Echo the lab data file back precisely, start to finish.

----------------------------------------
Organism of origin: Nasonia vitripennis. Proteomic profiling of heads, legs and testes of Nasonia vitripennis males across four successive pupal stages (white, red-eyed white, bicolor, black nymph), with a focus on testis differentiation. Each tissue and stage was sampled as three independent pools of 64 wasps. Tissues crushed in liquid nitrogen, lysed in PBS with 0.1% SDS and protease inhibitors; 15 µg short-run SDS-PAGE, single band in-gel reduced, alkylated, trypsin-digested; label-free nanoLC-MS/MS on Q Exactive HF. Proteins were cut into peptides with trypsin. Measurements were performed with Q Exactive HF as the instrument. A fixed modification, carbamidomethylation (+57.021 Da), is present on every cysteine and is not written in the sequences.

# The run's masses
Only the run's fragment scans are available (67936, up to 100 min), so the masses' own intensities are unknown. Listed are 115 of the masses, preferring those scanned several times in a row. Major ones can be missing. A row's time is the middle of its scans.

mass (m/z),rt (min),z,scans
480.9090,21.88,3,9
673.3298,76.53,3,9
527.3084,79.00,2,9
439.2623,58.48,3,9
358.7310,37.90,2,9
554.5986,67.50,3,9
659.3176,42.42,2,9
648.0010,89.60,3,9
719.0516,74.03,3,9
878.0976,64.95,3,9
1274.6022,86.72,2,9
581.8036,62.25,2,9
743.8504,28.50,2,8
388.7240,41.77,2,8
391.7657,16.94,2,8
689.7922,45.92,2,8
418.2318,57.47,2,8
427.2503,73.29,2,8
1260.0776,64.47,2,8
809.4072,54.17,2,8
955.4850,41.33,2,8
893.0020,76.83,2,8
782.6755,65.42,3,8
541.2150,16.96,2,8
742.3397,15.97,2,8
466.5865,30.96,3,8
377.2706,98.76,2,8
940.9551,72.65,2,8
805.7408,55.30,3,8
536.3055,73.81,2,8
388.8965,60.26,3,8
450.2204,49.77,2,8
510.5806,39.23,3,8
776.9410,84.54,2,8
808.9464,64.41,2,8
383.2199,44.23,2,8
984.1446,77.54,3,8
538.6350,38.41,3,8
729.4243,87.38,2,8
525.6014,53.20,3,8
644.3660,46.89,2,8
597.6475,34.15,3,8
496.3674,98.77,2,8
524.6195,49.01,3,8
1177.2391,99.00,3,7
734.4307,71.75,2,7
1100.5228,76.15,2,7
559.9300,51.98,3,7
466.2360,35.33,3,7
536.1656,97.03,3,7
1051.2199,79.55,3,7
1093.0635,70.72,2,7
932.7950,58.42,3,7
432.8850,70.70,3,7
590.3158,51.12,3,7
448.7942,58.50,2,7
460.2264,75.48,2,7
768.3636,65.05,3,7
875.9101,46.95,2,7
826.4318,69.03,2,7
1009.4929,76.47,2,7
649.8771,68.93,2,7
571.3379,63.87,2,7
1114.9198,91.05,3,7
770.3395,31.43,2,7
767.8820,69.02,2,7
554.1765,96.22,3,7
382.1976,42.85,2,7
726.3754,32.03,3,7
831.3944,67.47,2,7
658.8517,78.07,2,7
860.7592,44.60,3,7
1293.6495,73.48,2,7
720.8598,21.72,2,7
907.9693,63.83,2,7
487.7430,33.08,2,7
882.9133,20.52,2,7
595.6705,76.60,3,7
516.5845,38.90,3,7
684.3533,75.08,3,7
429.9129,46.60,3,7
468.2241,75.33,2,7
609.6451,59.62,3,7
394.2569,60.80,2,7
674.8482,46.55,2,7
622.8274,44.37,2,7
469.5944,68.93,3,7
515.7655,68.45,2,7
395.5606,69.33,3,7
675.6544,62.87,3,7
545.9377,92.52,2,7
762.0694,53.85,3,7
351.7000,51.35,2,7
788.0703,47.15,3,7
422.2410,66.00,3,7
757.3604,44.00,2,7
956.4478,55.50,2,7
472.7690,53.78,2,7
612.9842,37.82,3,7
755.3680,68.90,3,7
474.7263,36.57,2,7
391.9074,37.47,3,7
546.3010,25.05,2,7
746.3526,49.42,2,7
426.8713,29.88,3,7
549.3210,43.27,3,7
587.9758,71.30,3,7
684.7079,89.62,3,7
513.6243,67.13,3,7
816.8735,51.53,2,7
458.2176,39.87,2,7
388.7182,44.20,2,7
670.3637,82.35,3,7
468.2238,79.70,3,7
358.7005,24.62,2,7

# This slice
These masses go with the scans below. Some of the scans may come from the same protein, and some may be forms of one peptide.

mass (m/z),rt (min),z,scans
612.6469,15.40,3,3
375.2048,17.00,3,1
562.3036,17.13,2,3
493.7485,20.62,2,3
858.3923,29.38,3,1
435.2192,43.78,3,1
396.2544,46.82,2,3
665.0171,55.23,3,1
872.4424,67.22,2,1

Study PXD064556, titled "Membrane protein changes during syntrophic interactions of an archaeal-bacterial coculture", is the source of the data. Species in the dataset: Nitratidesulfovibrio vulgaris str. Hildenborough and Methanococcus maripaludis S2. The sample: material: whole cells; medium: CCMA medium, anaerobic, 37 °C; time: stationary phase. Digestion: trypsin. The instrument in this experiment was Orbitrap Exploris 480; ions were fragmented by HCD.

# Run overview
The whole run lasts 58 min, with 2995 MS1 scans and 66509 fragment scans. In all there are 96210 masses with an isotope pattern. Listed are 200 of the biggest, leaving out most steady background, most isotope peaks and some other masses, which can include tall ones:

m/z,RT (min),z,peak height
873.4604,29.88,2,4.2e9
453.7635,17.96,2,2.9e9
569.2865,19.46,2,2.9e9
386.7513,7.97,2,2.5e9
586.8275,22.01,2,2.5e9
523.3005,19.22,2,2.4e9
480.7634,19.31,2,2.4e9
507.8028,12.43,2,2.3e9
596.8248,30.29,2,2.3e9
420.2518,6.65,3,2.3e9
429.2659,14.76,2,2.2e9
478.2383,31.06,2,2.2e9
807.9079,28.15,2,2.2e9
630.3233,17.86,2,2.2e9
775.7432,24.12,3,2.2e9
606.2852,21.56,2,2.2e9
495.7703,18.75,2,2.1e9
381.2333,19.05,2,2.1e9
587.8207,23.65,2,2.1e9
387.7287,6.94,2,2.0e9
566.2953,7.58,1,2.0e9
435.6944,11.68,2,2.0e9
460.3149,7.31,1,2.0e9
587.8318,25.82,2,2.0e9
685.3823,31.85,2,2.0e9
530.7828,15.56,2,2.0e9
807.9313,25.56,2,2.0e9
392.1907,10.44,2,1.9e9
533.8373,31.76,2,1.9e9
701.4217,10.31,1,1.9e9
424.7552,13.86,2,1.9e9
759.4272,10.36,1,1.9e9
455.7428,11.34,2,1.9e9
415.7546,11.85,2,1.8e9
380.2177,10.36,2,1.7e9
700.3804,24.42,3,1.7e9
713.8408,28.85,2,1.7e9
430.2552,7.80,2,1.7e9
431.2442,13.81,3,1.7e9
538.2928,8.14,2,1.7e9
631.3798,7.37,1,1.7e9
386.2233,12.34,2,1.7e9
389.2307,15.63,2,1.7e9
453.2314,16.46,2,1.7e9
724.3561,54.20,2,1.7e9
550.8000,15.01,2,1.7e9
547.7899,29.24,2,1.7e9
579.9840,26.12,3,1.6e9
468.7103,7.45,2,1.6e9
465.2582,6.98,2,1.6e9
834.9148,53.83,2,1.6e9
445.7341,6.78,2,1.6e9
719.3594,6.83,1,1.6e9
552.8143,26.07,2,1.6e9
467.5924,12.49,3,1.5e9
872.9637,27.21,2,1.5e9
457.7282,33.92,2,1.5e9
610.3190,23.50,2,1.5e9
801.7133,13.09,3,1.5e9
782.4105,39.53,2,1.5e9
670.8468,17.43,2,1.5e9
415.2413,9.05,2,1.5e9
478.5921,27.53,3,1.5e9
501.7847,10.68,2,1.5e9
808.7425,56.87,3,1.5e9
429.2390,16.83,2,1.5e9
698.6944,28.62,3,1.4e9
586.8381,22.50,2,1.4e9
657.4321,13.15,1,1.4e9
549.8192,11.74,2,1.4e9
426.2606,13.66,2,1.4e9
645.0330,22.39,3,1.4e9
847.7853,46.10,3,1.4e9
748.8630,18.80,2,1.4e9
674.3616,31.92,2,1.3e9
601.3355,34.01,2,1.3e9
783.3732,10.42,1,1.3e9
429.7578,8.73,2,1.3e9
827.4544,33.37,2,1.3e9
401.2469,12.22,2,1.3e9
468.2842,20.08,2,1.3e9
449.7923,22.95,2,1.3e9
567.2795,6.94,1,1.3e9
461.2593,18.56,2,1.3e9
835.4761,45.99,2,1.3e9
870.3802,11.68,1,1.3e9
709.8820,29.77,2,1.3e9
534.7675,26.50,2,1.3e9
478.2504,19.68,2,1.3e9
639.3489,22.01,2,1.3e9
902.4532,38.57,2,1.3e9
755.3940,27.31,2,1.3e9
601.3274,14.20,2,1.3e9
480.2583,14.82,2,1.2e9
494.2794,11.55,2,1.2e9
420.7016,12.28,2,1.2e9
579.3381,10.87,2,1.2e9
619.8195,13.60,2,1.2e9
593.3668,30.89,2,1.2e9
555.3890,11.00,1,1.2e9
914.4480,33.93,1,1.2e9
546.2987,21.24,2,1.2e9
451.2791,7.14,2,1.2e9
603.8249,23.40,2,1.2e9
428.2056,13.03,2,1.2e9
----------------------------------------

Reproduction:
Organism of origin: Nasonia vitripennis. Proteomic profiling of heads, legs and testes of Nasonia vitripennis males across four successive pupal stages (white, red-eyed white, bicolor, black nymph), with a focus on testis differentiation. Each tissue and stage was sampled as three independent pools of 64 wasps. Tissues crushed in liquid nitrogen, lysed in PBS with 0.1% SDS and protease inhibitors; 15 µg short-run SDS-PAGE, single band in-gel reduced, alkylated, trypsin-digested; label-free nanoLC-MS/MS on Q Exactive HF. Proteins were cut into peptides with trypsin. Measurements were performed with Q Exactive HF as the instrument. A fixed modification, carbamidomethylation (+57.021 Da), is present on every cysteine and is not written in the sequences.

# The run's masses
Only the run's fragment scans are available (67936, up to 100 min), so the masses' own intensities are unknown. Listed are 115 of the masses, preferring those scanned several times in a row. Major ones can be missing. A row's time is the middle of its scans.

mass (m/z),rt (min),z,scans
480.9090,21.88,3,9
673.3298,76.53,3,9
527.3084,79.00,2,9
439.2623,58.48,3,9
358.7310,37.90,2,9
554.5986,67.50,3,9
659.3176,42.42,2,9
648.0010,89.60,3,9
719.0516,74.03,3,9
878.0976,64.95,3,9
1274.6022,86.72,2,9
581.8036,62.25,2,9
743.8504,28.50,2,8
388.7240,41.77,2,8
391.7657,16.94,2,8
689.7922,45.92,2,8
418.2318,57.47,2,8
427.2503,73.29,2,8
1260.0776,64.47,2,8
809.4072,54.17,2,8
955.4850,41.33,2,8
893.0020,76.83,2,8
782.6755,65.42,3,8
541.2150,16.96,2,8
742.3397,15.97,2,8
466.5865,30.96,3,8
377.2706,98.76,2,8
940.9551,72.65,2,8
805.7408,55.30,3,8
536.3055,73.81,2,8
388.8965,60.26,3,8
450.2204,49.77,2,8
510.5806,39.23,3,8
776.9410,84.54,2,8
808.9464,64.41,2,8
383.2199,44.23,2,8
984.1446,77.54,3,8
538.6350,38.41,3,8
729.4243,87.38,2,8
525.6014,53.20,3,8
644.3660,46.89,2,8
597.6475,34.15,3,8
496.3674,98.77,2,8
524.6195,49.01,3,8
1177.2391,99.00,3,7
734.4307,71.75,2,7
1100.5228,76.15,2,7
559.9300,51.98,3,7
466.2360,35.33,3,7
536.1656,97.03,3,7
1051.2199,79.55,3,7
1093.0635,70.72,2,7
932.7950,58.42,3,7
432.8850,70.70,3,7
590.3158,51.12,3,7
448.7942,58.50,2,7
460.2264,75.48,2,7
768.3636,65.05,3,7
875.9101,46.95,2,7
826.4318,69.03,2,7
1009.4929,76.47,2,7
649.8771,68.93,2,7
571.3379,63.87,2,7
1114.9198,91.05,3,7
770.3395,31.43,2,7
767.8820,69.02,2,7
554.1765,96.22,3,7
382.1976,42.85,2,7
726.3754,32.03,3,7
831.3944,67.47,2,7
658.8517,78.07,2,7
860.7592,44.60,3,7
1293.6495,73.48,2,7
720.8598,21.72,2,7
907.9693,63.83,2,7
487.7430,33.08,2,7
882.9133,20.52,2,7
595.6705,76.60,3,7
516.5845,38.90,3,7
684.3533,75.08,3,7
429.9129,46.60,3,7
468.2241,75.33,2,7
609.6451,59.62,3,7
394.2569,60.80,2,7
674.8482,46.55,2,7
622.8274,44.37,2,7
469.5944,68.93,3,7
515.7655,68.45,2,7
395.5606,69.33,3,7
675.6544,62.87,3,7
545.9377,92.52,2,7
762.0694,53.85,3,7
351.7000,51.35,2,7
788.0703,47.15,3,7
422.2410,66.00,3,7
757.3604,44.00,2,7
956.4478,55.50,2,7
472.7690,53.78,2,7
612.9842,37.82,3,7
755.3680,68.90,3,7
474.7263,36.57,2,7
391.9074,37.47,3,7
546.3010,25.05,2,7
746.3526,49.42,2,7
426.8713,29.88,3,7
549.3210,43.27,3,7
587.9758,71.30,3,7
684.7079,89.62,3,7
513.6243,67.13,3,7
816.8735,51.53,2,7
458.2176,39.87,2,7
388.7182,44.20,2,7
670.3637,82.35,3,7
468.2238,79.70,3,7
358.7005,24.62,2,7

# This slice
These masses go with the scans below. Some of the scans may come from the same protein, and some may be forms of one peptide.

mass (m/z),rt (min),z,scans
612.6469,15.40,3,3
375.2048,17.00,3,1
562.3036,17.13,2,3
493.7485,20.62,2,3
858.3923,29.38,3,1
435.2192,43.78,3,1
396.2544,46.82,2,3
665.0171,55.23,3,1
872.4424,67.22,2,1

Study PXD064556, titled "Membrane protein changes during syntrophic interactions of an archaeal-bacterial coculture", is the source of the data. Species in the dataset: Nitratidesulfovibrio vulgaris str. Hildenborough and Methanococcus maripaludis S2. The sample: material: whole cells; medium: CCMA medium, anaerobic, 37 °C; time: stationary phase. Digestion: trypsin. The instrument in this experiment was Orbitrap Exploris 480; ions were fragmented by HCD.

# Run overview
The whole run lasts 58 min, with 2995 MS1 scans and 66509 fragment scans. In all there are 96210 masses with an isotope pattern. Listed are 200 of the biggest, leaving out most steady background, most isotope peaks and some other masses, which can include tall ones:

m/z,RT (min),z,peak height
873.4604,29.88,2,4.2e9
453.7635,17.96,2,2.9e9
569.2865,19.46,2,2.9e9
386.7513,7.97,2,2.5e9
586.8275,22.01,2,2.5e9
523.3005,19.22,2,2.4e9
480.7634,19.31,2,2.4e9
507.8028,12.43,2,2.3e9
596.8248,30.29,2,2.3e9
420.2518,6.65,3,2.3e9
429.2659,14.76,2,2.2e9
478.2383,31.06,2,2.2e9
807.9079,28.15,2,2.2e9
630.3233,17.86,2,2.2e9
775.7432,24.12,3,2.2e9
606.2852,21.56,2,2.2e9
495.7703,18.75,2,2.1e9
381.2333,19.05,2,2.1e9
587.8207,23.65,2,2.1e9
387.7287,6.94,2,2.0e9
566.2953,7.58,1,2.0e9
435.6944,11.68,2,2.0e9
460.3149,7.31,1,2.0e9
587.8318,25.82,2,2.0e9
685.3823,31.85,2,2.0e9
530.7828,15.56,2,2.0e9
807.9313,25.56,2,2.0e9
392.1907,10.44,2,1.9e9
533.8373,31.76,2,1.9e9
701.4217,10.31,1,1.9e9
424.7552,13.86,2,1.9e9
759.4272,10.36,1,1.9e9
455.7428,11.34,2,1.9e9
415.7546,11.85,2,1.8e9
380.2177,10.36,2,1.7e9
700.3804,24.42,3,1.7e9
713.8408,28.85,2,1.7e9
430.2552,7.80,2,1.7e9
431.2442,13.81,3,1.7e9
538.2928,8.14,2,1.7e9
631.3798,7.37,1,1.7e9
386.2233,12.34,2,1.7e9
389.2307,15.63,2,1.7e9
453.2314,16.46,2,1.7e9
724.3561,54.20,2,1.7e9
550.8000,15.01,2,1.7e9
547.7899,29.24,2,1.7e9
579.9840,26.12,3,1.6e9
468.7103,7.45,2,1.6e9
465.2582,6.98,2,1.6e9
834.9148,53.83,2,1.6e9
445.7341,6.78,2,1.6e9
719.3594,6.83,1,1.6e9
552.8143,26.07,2,1.6e9
467.5924,12.49,3,1.5e9
872.9637,27.21,2,1.5e9
457.7282,33.92,2,1.5e9
610.3190,23.50,2,1.5e9
801.7133,13.09,3,1.5e9
782.4105,39.53,2,1.5e9
670.8468,17.43,2,1.5e9
415.2413,9.05,2,1.5e9
478.5921,27.53,3,1.5e9
501.7847,10.68,2,1.5e9
808.7425,56.87,3,1.5e9
429.2390,16.83,2,1.5e9
698.6944,28.62,3,1.4e9
586.8381,22.50,2,1.4e9
657.4321,13.15,1,1.4e9
549.8192,11.74,2,1.4e9
426.2606,13.66,2,1.4e9
645.0330,22.39,3,1.4e9
847.7853,46.10,3,1.4e9
748.8630,18.80,2,1.4e9
674.3616,31.92,2,1.3e9
601.3355,34.01,2,1.3e9
783.3732,10.42,1,1.3e9
429.7578,8.73,2,1.3e9
827.4544,33.37,2,1.3e9
401.2469,12.22,2,1.3e9
468.2842,20.08,2,1.3e9
449.7923,22.95,2,1.3e9
567.2795,6.94,1,1.3e9
461.2593,18.56,2,1.3e9
835.4761,45.99,2,1.3e9
870.3802,11.68,1,1.3e9
709.8820,29.77,2,1.3e9
534.7675,26.50,2,1.3e9
478.2504,19.68,2,1.3e9
639.3489,22.01,2,1.3e9
902.4532,38.57,2,1.3e9
755.3940,27.31,2,1.3e9
601.3274,14.20,2,1.3e9
480.2583,14.82,2,1.2e9
494.2794,11.55,2,1.2e9
420.7016,12.28,2,1.2e9
579.3381,10.87,2,1.2e9
619.8195,13.60,2,1.2e9
593.3668,30.89,2,1.2e9
555.3890,11.00,1,1.2e9
914.4480,33.93,1,1.2e9
546.2987,21.24,2,1.2e9
451.2791,7.14,2,1.2e9
603.8249,23.40,2,1.2e9
428.2056,13.03,2,1.2e9